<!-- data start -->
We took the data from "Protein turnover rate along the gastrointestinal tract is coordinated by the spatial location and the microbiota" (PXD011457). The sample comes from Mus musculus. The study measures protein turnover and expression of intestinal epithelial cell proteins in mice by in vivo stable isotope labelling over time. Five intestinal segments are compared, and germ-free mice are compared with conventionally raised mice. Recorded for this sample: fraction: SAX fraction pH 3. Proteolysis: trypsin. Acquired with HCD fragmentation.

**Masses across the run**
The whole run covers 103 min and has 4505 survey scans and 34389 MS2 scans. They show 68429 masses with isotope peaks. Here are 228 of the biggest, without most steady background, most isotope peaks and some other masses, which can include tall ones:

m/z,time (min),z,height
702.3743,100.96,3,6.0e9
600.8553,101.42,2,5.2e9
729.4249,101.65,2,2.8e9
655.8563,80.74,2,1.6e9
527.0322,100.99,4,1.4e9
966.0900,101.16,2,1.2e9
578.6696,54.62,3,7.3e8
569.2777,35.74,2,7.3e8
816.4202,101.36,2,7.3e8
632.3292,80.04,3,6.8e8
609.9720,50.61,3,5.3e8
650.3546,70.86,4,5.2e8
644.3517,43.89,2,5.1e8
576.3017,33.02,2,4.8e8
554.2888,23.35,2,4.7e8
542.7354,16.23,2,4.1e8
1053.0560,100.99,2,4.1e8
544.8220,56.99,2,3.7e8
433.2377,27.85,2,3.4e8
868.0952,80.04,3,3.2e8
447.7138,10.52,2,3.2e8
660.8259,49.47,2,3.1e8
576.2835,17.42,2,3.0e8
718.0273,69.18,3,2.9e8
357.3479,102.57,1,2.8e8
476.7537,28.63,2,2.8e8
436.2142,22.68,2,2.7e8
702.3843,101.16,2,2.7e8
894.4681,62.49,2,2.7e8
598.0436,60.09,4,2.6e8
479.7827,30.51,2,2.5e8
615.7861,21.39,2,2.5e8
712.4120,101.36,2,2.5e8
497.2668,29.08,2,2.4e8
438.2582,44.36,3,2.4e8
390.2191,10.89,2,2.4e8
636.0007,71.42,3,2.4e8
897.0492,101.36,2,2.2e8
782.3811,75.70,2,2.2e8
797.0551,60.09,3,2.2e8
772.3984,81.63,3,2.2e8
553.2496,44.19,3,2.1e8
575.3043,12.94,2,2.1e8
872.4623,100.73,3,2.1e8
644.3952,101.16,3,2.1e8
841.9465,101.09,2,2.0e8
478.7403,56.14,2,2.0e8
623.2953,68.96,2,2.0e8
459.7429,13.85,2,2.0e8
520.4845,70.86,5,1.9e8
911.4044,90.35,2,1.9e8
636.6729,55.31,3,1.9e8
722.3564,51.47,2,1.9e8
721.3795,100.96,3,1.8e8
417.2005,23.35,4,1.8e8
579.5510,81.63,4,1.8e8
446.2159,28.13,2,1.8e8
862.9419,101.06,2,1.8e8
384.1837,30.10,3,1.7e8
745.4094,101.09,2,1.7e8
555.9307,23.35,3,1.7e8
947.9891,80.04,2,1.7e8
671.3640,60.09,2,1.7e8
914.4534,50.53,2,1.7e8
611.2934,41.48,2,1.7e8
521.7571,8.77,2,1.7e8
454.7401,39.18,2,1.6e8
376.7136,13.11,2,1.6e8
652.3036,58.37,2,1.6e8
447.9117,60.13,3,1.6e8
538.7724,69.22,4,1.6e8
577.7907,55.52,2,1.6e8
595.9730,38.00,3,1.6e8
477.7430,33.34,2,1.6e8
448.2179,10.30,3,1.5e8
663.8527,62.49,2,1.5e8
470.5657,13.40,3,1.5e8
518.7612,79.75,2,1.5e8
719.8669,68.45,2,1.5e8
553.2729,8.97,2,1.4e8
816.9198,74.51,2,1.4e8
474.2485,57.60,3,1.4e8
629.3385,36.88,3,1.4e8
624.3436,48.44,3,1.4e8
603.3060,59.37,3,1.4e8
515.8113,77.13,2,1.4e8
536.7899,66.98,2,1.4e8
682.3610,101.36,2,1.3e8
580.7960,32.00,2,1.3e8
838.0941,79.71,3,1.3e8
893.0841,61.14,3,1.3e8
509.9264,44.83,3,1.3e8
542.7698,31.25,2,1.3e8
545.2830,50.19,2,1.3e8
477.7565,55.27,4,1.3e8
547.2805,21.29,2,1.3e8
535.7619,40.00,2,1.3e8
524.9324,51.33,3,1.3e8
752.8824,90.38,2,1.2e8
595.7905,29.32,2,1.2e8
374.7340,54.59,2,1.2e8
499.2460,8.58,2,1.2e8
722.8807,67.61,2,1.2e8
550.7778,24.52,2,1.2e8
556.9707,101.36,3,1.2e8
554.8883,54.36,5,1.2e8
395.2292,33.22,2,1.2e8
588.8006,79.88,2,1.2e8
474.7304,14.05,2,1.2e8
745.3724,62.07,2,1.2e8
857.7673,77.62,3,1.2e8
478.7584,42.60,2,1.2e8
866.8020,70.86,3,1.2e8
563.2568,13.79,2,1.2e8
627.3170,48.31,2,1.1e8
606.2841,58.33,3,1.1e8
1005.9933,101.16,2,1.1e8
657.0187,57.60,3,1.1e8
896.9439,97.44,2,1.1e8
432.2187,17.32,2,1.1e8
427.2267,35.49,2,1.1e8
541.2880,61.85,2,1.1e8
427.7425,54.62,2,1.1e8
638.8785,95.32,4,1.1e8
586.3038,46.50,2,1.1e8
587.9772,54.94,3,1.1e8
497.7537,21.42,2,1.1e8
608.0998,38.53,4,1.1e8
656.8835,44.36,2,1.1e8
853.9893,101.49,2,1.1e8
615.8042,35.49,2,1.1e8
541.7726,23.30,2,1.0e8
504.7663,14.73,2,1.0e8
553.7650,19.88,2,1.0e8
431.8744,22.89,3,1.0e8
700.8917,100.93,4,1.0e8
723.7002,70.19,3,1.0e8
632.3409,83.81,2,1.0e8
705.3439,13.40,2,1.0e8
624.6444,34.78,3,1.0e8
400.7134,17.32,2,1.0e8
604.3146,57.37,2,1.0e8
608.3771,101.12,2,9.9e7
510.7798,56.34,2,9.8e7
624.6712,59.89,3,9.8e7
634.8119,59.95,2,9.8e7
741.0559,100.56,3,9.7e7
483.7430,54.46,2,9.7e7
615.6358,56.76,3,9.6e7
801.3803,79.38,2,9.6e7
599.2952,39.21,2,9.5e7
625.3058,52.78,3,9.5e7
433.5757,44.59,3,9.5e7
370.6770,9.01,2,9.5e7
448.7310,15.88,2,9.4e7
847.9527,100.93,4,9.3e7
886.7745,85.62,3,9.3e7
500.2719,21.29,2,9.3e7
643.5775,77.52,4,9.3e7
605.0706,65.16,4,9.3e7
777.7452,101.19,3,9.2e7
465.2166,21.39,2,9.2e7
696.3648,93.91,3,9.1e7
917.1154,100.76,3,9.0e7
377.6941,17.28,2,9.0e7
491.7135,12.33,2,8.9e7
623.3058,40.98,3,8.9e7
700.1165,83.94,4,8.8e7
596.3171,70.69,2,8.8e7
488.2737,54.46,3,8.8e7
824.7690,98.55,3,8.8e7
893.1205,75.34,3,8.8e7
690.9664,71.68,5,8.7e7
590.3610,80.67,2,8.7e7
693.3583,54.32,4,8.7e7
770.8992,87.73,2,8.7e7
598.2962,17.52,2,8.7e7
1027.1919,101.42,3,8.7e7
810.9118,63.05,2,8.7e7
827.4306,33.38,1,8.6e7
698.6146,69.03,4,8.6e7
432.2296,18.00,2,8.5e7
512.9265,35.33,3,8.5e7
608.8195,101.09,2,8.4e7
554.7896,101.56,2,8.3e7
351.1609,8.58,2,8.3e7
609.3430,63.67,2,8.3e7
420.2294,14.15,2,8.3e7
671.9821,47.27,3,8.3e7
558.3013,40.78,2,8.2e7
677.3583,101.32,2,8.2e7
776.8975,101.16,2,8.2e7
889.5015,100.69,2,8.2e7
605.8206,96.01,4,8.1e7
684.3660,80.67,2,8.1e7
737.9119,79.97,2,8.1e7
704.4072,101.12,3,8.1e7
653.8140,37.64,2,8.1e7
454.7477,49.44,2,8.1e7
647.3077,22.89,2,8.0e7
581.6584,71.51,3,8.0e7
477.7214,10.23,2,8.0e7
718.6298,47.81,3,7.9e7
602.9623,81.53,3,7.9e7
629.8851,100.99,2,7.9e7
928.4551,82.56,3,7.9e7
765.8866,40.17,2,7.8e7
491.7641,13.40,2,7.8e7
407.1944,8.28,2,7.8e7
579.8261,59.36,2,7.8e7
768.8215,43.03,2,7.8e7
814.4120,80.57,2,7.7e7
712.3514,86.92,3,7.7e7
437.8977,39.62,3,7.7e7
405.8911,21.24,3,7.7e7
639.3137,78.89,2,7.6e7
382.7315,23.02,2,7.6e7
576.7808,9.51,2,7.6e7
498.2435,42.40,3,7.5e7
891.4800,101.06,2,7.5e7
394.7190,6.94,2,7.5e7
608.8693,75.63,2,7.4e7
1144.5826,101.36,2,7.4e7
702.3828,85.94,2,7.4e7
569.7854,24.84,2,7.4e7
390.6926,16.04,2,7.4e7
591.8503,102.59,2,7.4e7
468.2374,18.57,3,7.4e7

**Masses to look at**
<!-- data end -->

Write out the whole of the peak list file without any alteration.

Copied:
We took the data from "Protein turnover rate along the gastrointestinal tract is coordinated by the spatial location and the microbiota" (PXD011457). The sample comes from Mus musculus. The study measures protein turnover and expression of intestinal epithelial cell proteins in mice by in vivo stable isotope labelling over time. Five intestinal segments are compared, and germ-free mice are compared with conventionally raised mice. Recorded for this sample: fraction: SAX fraction pH 3. Proteolysis: trypsin. Acquired with HCD fragmentation.

**Masses across the run**
The whole run covers 103 min and has 4505 survey scans and 34389 MS2 scans. They show 68429 masses with isotope peaks. Here are 228 of the biggest, without most steady background, most isotope peaks and some other masses, which can include tall ones:

m/z,time (min),z,height
702.3743,100.96,3,6.0e9
600.8553,101.42,2,5.2e9
729.4249,101.65,2,2.8e9
655.8563,80.74,2,1.6e9
527.0322,100.99,4,1.4e9
966.0900,101.16,2,1.2e9
578.6696,54.62,3,7.3e8
569.2777,35.74,2,7.3e8
816.4202,101.36,2,7.3e8
632.3292,80.04,3,6.8e8
609.9720,50.61,3,5.3e8
650.3546,70.86,4,5.2e8
644.3517,43.89,2,5.1e8
576.3017,33.02,2,4.8e8
554.2888,23.35,2,4.7e8
542.7354,16.23,2,4.1e8
1053.0560,100.99,2,4.1e8
544.8220,56.99,2,3.7e8
433.2377,27.85,2,3.4e8
868.0952,80.04,3,3.2e8
447.7138,10.52,2,3.2e8
660.8259,49.47,2,3.1e8
576.2835,17.42,2,3.0e8
718.0273,69.18,3,2.9e8
357.3479,102.57,1,2.8e8
476.7537,28.63,2,2.8e8
436.2142,22.68,2,2.7e8
702.3843,101.16,2,2.7e8
894.4681,62.49,2,2.7e8
598.0436,60.09,4,2.6e8
479.7827,30.51,2,2.5e8
615.7861,21.39,2,2.5e8
712.4120,101.36,2,2.5e8
497.2668,29.08,2,2.4e8
438.2582,44.36,3,2.4e8
390.2191,10.89,2,2.4e8
636.0007,71.42,3,2.4e8
897.0492,101.36,2,2.2e8
782.3811,75.70,2,2.2e8
797.0551,60.09,3,2.2e8
772.3984,81.63,3,2.2e8
553.2496,44.19,3,2.1e8
575.3043,12.94,2,2.1e8
872.4623,100.73,3,2.1e8
644.3952,101.16,3,2.1e8
841.9465,101.09,2,2.0e8
478.7403,56.14,2,2.0e8
623.2953,68.96,2,2.0e8
459.7429,13.85,2,2.0e8
520.4845,70.86,5,1.9e8
911.4044,90.35,2,1.9e8
636.6729,55.31,3,1.9e8
722.3564,51.47,2,1.9e8
721.3795,100.96,3,1.8e8
417.2005,23.35,4,1.8e8
579.5510,81.63,4,1.8e8
446.2159,28.13,2,1.8e8
862.9419,101.06,2,1.8e8
384.1837,30.10,3,1.7e8
745.4094,101.09,2,1.7e8
555.9307,23.35,3,1.7e8
947.9891,80.04,2,1.7e8
671.3640,60.09,2,1.7e8
914.4534,50.53,2,1.7e8
611.2934,41.48,2,1.7e8
521.7571,8.77,2,1.7e8
454.7401,39.18,2,1.6e8
376.7136,13.11,2,1.6e8
652.3036,58.37,2,1.6e8
447.9117,60.13,3,1.6e8
538.7724,69.22,4,1.6e8
577.7907,55.52,2,1.6e8
595.9730,38.00,3,1.6e8
477.7430,33.34,2,1.6e8
448.2179,10.30,3,1.5e8
663.8527,62.49,2,1.5e8
470.5657,13.40,3,1.5e8
518.7612,79.75,2,1.5e8
719.8669,68.45,2,1.5e8
553.2729,8.97,2,1.4e8
816.9198,74.51,2,1.4e8
474.2485,57.60,3,1.4e8
629.3385,36.88,3,1.4e8
624.3436,48.44,3,1.4e8
603.3060,59.37,3,1.4e8
515.8113,77.13,2,1.4e8
536.7899,66.98,2,1.4e8
682.3610,101.36,2,1.3e8
580.7960,32.00,2,1.3e8
838.0941,79.71,3,1.3e8
893.0841,61.14,3,1.3e8
509.9264,44.83,3,1.3e8
542.7698,31.25,2,1.3e8
545.2830,50.19,2,1.3e8
477.7565,55.27,4,1.3e8
547.2805,21.29,2,1.3e8
535.7619,40.00,2,1.3e8
524.9324,51.33,3,1.3e8
752.8824,90.38,2,1.2e8
595.7905,29.32,2,1.2e8
374.7340,54.59,2,1.2e8
499.2460,8.58,2,1.2e8
722.8807,67.61,2,1.2e8
550.7778,24.52,2,1.2e8
556.9707,101.36,3,1.2e8
554.8883,54.36,5,1.2e8
395.2292,33.22,2,1.2e8
588.8006,79.88,2,1.2e8
474.7304,14.05,2,1.2e8
745.3724,62.07,2,1.2e8
857.7673,77.62,3,1.2e8
478.7584,42.60,2,1.2e8
866.8020,70.86,3,1.2e8
563.2568,13.79,2,1.2e8
627.3170,48.31,2,1.1e8
606.2841,58.33,3,1.1e8
1005.9933,101.16,2,1.1e8
657.0187,57.60,3,1.1e8
896.9439,97.44,2,1.1e8
432.2187,17.32,2,1.1e8
427.2267,35.49,2,1.1e8
541.2880,61.85,2,1.1e8
427.7425,54.62,2,1.1e8
638.8785,95.32,4,1.1e8
586.3038,46.50,2,1.1e8
587.9772,54.94,3,1.1e8
497.7537,21.42,2,1.1e8
608.0998,38.53,4,1.1e8
656.8835,44.36,2,1.1e8
853.9893,101.49,2,1.1e8
615.8042,35.49,2,1.1e8
541.7726,23.30,2,1.0e8
504.7663,14.73,2,1.0e8
553.7650,19.88,2,1.0e8
431.8744,22.89,3,1.0e8
700.8917,100.93,4,1.0e8
723.7002,70.19,3,1.0e8
632.3409,83.81,2,1.0e8
705.3439,13.40,2,1.0e8
624.6444,34.78,3,1.0e8
400.7134,17.32,2,1.0e8
604.3146,57.37,2,1.0e8
608.3771,101.12,2,9.9e7
510.7798,56.34,2,9.8e7
624.6712,59.89,3,9.8e7
634.8119,59.95,2,9.8e7
741.0559,100.56,3,9.7e7
483.7430,54.46,2,9.7e7
615.6358,56.76,3,9.6e7
801.3803,79.38,2,9.6e7
599.2952,39.21,2,9.5e7
625.3058,52.78,3,9.5e7
433.5757,44.59,3,9.5e7
370.6770,9.01,2,9.5e7
448.7310,15.88,2,9.4e7
847.9527,100.93,4,9.3e7
886.7745,85.62,3,9.3e7
500.2719,21.29,2,9.3e7
643.5775,77.52,4,9.3e7
605.0706,65.16,4,9.3e7
777.7452,101.19,3,9.2e7
465.2166,21.39,2,9.2e7
696.3648,93.91,3,9.1e7
917.1154,100.76,3,9.0e7
377.6941,17.28,2,9.0e7
491.7135,12.33,2,8.9e7
623.3058,40.98,3,8.9e7
700.1165,83.94,4,8.8e7
596.3171,70.69,2,8.8e7
488.2737,54.46,3,8.8e7
824.7690,98.55,3,8.8e7
893.1205,75.34,3,8.8e7
690.9664,71.68,5,8.7e7
590.3610,80.67,2,8.7e7
693.3583,54.32,4,8.7e7
770.8992,87.73,2,8.7e7
598.2962,17.52,2,8.7e7
1027.1919,101.42,3,8.7e7
810.9118,63.05,2,8.7e7
827.4306,33.38,1,8.6e7
698.6146,69.03,4,8.6e7
432.2296,18.00,2,8.5e7
512.9265,35.33,3,8.5e7
608.8195,101.09,2,8.4e7
554.7896,101.56,2,8.3e7
351.1609,8.58,2,8.3e7
609.3430,63.67,2,8.3e7
420.2294,14.15,2,8.3e7
671.9821,47.27,3,8.3e7
558.3013,40.78,2,8.2e7
677.3583,101.32,2,8.2e7
776.8975,101.16,2,8.2e7
889.5015,100.69,2,8.2e7
605.8206,96.01,4,8.1e7
684.3660,80.67,2,8.1e7
737.9119,79.97,2,8.1e7
704.4072,101.12,3,8.1e7
653.8140,37.64,2,8.1e7
454.7477,49.44,2,8.1e7
647.3077,22.89,2,8.0e7
581.6584,71.51,3,8.0e7
477.7214,10.23,2,8.0e7
718.6298,47.81,3,7.9e7
602.9623,81.53,3,7.9e7
629.8851,100.99,2,7.9e7
928.4551,82.56,3,7.9e7
765.8866,40.17,2,7.8e7
491.7641,13.40,2,7.8e7
407.1944,8.28,2,7.8e7
579.8261,59.36,2,7.8e7
768.8215,43.03,2,7.8e7
814.4120,80.57,2,7.7e7
712.3514,86.92,3,7.7e7
437.8977,39.62,3,7.7e7
405.8911,21.24,3,7.7e7
639.3137,78.89,2,7.6e7
382.7315,23.02,2,7.6e7
576.7808,9.51,2,7.6e7
498.2435,42.40,3,7.5e7
891.4800,101.06,2,7.5e7
394.7190,6.94,2,7.5e7
608.8693,75.63,2,7.4e7
1144.5826,101.36,2,7.4e7
702.3828,85.94,2,7.4e7
569.7854,24.84,2,7.4e7
390.6926,16.04,2,7.4e7
591.8503,102.59,2,7.4e7
468.2374,18.57,3,7.4e7

**Masses to look at**